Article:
TOO MUCH- s/t
Too Much, by the band of the same name, is a pretty rare Japanese psych record with English lyrics issued in Japan by Atlantic in 1971. Critics have rightly dismissed it because it contains some tracks that should never have been included: a cover of Dylan’s “I Shall Be Released” and some long form prog that winds up the end of side two. But for heavy rock fans, the other tracks, including “Grease it Out” more than make up for those transgressions.
Original pressings are scarce; Warner Japan reissued the album in 2011, and again in 2016. I recently acquired a copy of the 2016 pressing. It is good sounding for a psych/fuzz/heavy rock record and can be cranked up to pretty prodigious levels without ear bleed. There is one track, “Love That Binds Me” that channels Zep’s “Since I’ve Been Loving You.” Depending on the pressing of your Zep III, this one may sound better purely as a matter of sonics. “Love is You” is another hard driving “heavy” rock track, with a boogie meets proto-metal quality- it doesn’t cut new ground, but if you like Zeppy- Sabbath, it more than passes muster.
“Reminiscence,” which finishes side one, opens with bursts of noise, leading into a guitar singing blues, but transitions into more of a ballad, vocals front and center, keyboard fills and a nice pick up riff by the bass. Part of the chorus reminds me of some of the great Vertigo prog stuff. Guitar breaks out for lead, dirty and weeping, then back to the ballad for another cycle. Guitar cranks up again for lead- more dirty licks, played well—I’m not a big shredding fan, a “less is more” listener when it comes to electric guitar lead parts. This works.
Side one, though a little uneven, acquits itself well, and is a solid hard psych rock entry. There are even some inspired moments of hard driving rock that may make you want to reach for this album on occasion. Side two is an altogether different matter, though.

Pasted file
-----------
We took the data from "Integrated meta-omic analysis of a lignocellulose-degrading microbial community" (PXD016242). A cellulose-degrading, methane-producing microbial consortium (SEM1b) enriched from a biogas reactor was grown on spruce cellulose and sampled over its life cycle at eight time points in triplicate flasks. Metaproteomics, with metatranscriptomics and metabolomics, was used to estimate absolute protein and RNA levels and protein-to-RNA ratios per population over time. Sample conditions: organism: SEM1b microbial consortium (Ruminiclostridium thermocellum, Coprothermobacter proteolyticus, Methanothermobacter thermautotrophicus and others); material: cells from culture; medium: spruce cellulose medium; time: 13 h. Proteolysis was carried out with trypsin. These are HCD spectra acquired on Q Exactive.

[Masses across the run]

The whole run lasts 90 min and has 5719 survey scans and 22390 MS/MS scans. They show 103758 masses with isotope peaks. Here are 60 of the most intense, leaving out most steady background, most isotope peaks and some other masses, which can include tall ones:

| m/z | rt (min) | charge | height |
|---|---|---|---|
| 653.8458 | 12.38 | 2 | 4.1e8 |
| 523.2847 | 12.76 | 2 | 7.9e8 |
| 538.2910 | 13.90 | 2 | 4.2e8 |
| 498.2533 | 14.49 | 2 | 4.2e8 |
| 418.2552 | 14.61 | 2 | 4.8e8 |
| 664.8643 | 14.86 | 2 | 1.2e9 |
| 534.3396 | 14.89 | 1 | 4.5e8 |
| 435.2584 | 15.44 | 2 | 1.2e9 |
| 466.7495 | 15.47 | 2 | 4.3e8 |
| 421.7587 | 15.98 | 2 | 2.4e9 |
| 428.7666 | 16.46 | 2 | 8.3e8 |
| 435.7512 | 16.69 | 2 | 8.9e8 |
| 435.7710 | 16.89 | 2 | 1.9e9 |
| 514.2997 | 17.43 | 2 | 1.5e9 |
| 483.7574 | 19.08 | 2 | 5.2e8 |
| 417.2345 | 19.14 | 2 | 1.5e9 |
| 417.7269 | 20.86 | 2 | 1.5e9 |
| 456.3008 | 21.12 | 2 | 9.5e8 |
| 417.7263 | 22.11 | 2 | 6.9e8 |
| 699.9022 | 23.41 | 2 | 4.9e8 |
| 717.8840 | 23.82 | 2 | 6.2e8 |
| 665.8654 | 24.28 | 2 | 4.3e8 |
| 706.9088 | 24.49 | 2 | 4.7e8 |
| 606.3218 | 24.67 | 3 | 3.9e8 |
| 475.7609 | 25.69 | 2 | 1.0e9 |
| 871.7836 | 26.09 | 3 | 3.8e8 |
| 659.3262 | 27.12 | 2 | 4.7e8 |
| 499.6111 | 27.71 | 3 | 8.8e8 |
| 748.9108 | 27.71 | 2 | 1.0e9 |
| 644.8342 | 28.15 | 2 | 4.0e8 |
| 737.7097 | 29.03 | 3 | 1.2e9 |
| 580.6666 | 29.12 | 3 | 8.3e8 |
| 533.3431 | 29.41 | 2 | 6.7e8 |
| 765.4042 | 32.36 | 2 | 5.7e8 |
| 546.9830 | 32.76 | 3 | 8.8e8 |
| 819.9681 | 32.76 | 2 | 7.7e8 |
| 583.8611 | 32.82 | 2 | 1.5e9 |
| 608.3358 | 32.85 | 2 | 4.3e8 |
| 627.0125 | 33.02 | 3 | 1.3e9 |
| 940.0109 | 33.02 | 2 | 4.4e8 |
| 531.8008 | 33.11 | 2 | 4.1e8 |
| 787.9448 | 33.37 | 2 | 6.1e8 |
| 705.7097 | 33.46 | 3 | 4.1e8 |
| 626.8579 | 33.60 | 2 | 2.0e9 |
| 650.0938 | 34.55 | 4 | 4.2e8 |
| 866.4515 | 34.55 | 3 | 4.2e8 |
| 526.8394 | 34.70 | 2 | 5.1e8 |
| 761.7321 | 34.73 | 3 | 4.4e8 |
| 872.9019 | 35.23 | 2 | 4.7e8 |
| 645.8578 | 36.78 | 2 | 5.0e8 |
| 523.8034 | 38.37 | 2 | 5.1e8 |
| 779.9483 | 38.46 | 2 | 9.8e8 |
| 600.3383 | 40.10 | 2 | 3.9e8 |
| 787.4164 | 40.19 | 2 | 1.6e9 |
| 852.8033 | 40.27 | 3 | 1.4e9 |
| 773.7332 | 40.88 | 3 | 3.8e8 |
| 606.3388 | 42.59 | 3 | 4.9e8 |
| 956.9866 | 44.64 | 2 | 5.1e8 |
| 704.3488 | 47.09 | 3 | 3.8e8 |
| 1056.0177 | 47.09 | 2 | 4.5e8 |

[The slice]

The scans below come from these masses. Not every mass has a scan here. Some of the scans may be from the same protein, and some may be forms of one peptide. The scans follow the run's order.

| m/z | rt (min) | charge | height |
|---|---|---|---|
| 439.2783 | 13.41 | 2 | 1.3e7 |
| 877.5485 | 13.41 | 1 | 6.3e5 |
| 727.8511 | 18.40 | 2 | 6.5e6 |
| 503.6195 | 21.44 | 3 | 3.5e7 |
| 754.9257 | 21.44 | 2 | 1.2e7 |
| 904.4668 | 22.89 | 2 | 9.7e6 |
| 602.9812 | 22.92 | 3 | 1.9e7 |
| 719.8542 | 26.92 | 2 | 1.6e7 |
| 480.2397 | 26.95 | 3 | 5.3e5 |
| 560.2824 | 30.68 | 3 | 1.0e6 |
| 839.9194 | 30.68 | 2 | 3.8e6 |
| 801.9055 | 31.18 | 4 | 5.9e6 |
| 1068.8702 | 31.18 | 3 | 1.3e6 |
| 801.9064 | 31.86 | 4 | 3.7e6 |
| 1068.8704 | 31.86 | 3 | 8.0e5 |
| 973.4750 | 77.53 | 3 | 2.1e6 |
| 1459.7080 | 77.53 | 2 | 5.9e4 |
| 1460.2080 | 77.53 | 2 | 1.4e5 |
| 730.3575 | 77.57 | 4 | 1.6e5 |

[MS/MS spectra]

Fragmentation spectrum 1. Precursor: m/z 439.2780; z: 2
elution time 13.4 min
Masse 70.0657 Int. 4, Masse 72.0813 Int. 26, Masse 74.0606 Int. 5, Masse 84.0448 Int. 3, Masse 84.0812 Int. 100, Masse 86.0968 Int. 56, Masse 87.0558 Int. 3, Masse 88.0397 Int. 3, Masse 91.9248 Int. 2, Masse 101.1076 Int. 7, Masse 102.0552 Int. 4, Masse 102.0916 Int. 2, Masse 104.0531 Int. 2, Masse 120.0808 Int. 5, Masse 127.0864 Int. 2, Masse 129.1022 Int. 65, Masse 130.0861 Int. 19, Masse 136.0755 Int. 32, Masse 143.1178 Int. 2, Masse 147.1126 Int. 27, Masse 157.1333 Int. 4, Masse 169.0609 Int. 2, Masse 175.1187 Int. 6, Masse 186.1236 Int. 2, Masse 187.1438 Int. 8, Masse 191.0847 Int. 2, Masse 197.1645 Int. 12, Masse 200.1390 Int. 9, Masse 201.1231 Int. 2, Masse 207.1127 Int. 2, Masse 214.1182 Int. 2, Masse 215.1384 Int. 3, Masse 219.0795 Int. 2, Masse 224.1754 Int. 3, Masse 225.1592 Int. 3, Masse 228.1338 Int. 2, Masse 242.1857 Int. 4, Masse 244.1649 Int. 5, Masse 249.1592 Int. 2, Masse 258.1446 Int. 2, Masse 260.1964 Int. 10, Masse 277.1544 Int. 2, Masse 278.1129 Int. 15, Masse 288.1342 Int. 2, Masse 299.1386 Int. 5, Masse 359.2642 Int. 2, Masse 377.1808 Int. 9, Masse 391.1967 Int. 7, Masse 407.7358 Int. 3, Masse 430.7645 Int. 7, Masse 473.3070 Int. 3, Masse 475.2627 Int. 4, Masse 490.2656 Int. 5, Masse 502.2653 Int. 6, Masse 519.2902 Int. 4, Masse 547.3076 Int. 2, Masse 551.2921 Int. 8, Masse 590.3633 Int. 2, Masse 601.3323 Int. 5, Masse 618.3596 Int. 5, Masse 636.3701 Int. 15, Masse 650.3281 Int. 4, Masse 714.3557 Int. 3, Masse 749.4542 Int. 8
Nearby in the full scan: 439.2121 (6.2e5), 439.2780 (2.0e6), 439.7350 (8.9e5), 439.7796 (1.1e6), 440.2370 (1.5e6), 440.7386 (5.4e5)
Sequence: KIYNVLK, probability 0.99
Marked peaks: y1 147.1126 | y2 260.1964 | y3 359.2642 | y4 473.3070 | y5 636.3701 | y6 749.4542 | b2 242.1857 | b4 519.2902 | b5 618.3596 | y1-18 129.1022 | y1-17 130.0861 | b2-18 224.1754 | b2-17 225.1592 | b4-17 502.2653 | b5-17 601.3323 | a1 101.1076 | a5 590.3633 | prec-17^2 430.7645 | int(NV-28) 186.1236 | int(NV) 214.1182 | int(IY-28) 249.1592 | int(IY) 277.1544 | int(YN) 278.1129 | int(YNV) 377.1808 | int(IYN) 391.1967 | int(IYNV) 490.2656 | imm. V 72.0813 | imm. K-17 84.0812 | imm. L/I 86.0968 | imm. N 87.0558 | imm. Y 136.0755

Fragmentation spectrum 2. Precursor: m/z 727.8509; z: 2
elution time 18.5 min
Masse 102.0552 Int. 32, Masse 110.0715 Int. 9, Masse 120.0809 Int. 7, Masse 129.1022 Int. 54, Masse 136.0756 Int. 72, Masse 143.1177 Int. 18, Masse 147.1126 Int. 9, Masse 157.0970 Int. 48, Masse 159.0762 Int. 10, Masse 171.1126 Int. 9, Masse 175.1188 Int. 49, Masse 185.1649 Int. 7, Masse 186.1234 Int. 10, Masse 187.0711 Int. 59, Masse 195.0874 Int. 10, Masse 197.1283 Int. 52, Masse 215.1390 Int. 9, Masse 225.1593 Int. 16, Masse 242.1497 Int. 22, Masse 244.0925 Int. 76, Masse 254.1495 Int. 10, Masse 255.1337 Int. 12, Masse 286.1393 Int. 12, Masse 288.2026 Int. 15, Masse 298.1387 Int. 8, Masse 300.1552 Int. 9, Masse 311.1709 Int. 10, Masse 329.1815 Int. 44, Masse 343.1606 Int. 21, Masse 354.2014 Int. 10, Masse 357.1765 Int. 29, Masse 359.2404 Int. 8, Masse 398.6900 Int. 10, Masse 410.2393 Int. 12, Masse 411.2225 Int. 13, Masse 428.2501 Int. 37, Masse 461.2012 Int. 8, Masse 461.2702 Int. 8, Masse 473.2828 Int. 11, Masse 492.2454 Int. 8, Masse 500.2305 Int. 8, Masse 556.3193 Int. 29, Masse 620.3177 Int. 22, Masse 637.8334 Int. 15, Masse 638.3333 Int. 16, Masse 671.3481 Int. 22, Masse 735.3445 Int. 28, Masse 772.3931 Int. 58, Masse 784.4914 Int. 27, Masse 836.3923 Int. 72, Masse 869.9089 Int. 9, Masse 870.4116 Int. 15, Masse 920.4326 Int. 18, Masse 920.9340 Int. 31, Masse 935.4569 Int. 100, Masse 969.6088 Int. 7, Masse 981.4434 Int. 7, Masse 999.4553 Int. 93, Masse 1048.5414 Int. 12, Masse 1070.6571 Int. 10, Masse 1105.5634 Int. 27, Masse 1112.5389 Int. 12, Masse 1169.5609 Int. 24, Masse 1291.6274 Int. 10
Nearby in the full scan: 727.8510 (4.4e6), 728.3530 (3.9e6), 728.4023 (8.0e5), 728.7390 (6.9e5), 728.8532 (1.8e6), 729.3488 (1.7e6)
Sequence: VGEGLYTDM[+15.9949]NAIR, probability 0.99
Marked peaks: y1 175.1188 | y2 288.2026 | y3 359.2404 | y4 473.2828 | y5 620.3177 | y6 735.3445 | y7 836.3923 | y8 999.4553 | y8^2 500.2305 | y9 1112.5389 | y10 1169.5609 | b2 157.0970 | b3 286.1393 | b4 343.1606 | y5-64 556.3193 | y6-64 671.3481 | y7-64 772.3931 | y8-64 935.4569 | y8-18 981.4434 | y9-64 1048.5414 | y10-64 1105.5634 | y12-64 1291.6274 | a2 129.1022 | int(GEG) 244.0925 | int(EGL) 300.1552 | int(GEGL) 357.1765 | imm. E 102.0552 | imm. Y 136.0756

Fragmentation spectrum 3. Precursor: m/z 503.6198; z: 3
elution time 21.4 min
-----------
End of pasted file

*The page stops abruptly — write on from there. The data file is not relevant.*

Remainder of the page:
Side two opens with the Dylan track, which is completely unnecessary, and contrary to the spirit of the record; these guys aren’t bad players, but I’d rather hear The Band. The recording quality is excellent on this track, but the band’s talent is really wasted here.
“Gonna Take You”- we enter into some heavy guitar riff driven territory here- and I can see why the band was sometimes referred to as the Japanese “Black Sabbath.” It works. Do we really need this? Maybe not. But if you like this style of music, and want to hear something else for a change- same but different- this might scratch the itch. It is also nicely presented on this record- for all I know this was derived from a digital transfer, but it doesn’t suffer from any nasties, and while it isn’t quite as bass- heavy as the early Sabbath UK Swirls, it should please all but the most discriminating listeners of proto-metal.
The prog piece, “Song for My Lady,” finishes side two.
It has typical long form prog elements — starting with an acoustic opening not unlike something from the first Crimson album. The singer, however, is no Greg Lake. But then, few were. This isn’t a bad piece of music; it is well played and recorded (though on occasion sounds a tad bright, but not strident). It doesn’t annoy me as it does some critics, like the redoubtable Julian Cope, but the remainder of the side could be put to far better use.
The band seems far better at straightforward heavy psych rock-those are the tracks that shine here. I wouldn’t recommend paying a lot of money for an original pressing, but the 2016 issue is worth seeking out if you are into early hard psych rock/pre-metal, Japanese style. My copy has nice surfaces and no sonic artifacts or gremlins. Pretty nice packaging too, for whatever that is worth. Call this a non-essential, fun listen that you may come back to, much in the same way I savor Lucifer’s Friend (which is ultimately a far more consistent record, musically). Many later bands rode this train to success with a similar sound; this is fresh, if not entirely original, but it is authentically of the period. Less a “must buy” than a curiosity piece, with some good heavy psych.
Dec. 1, 2017
 Most of the Zep albums are pretty bad recordings and barely worthy of the band, though I listen to them because of my affinity for early Zep. I haven’t yet tackled the whale of Led Zep on vinyl here, but have a substantial pile of Zep pressings to select from and if sufficiently motivated may do a piece on them at some point.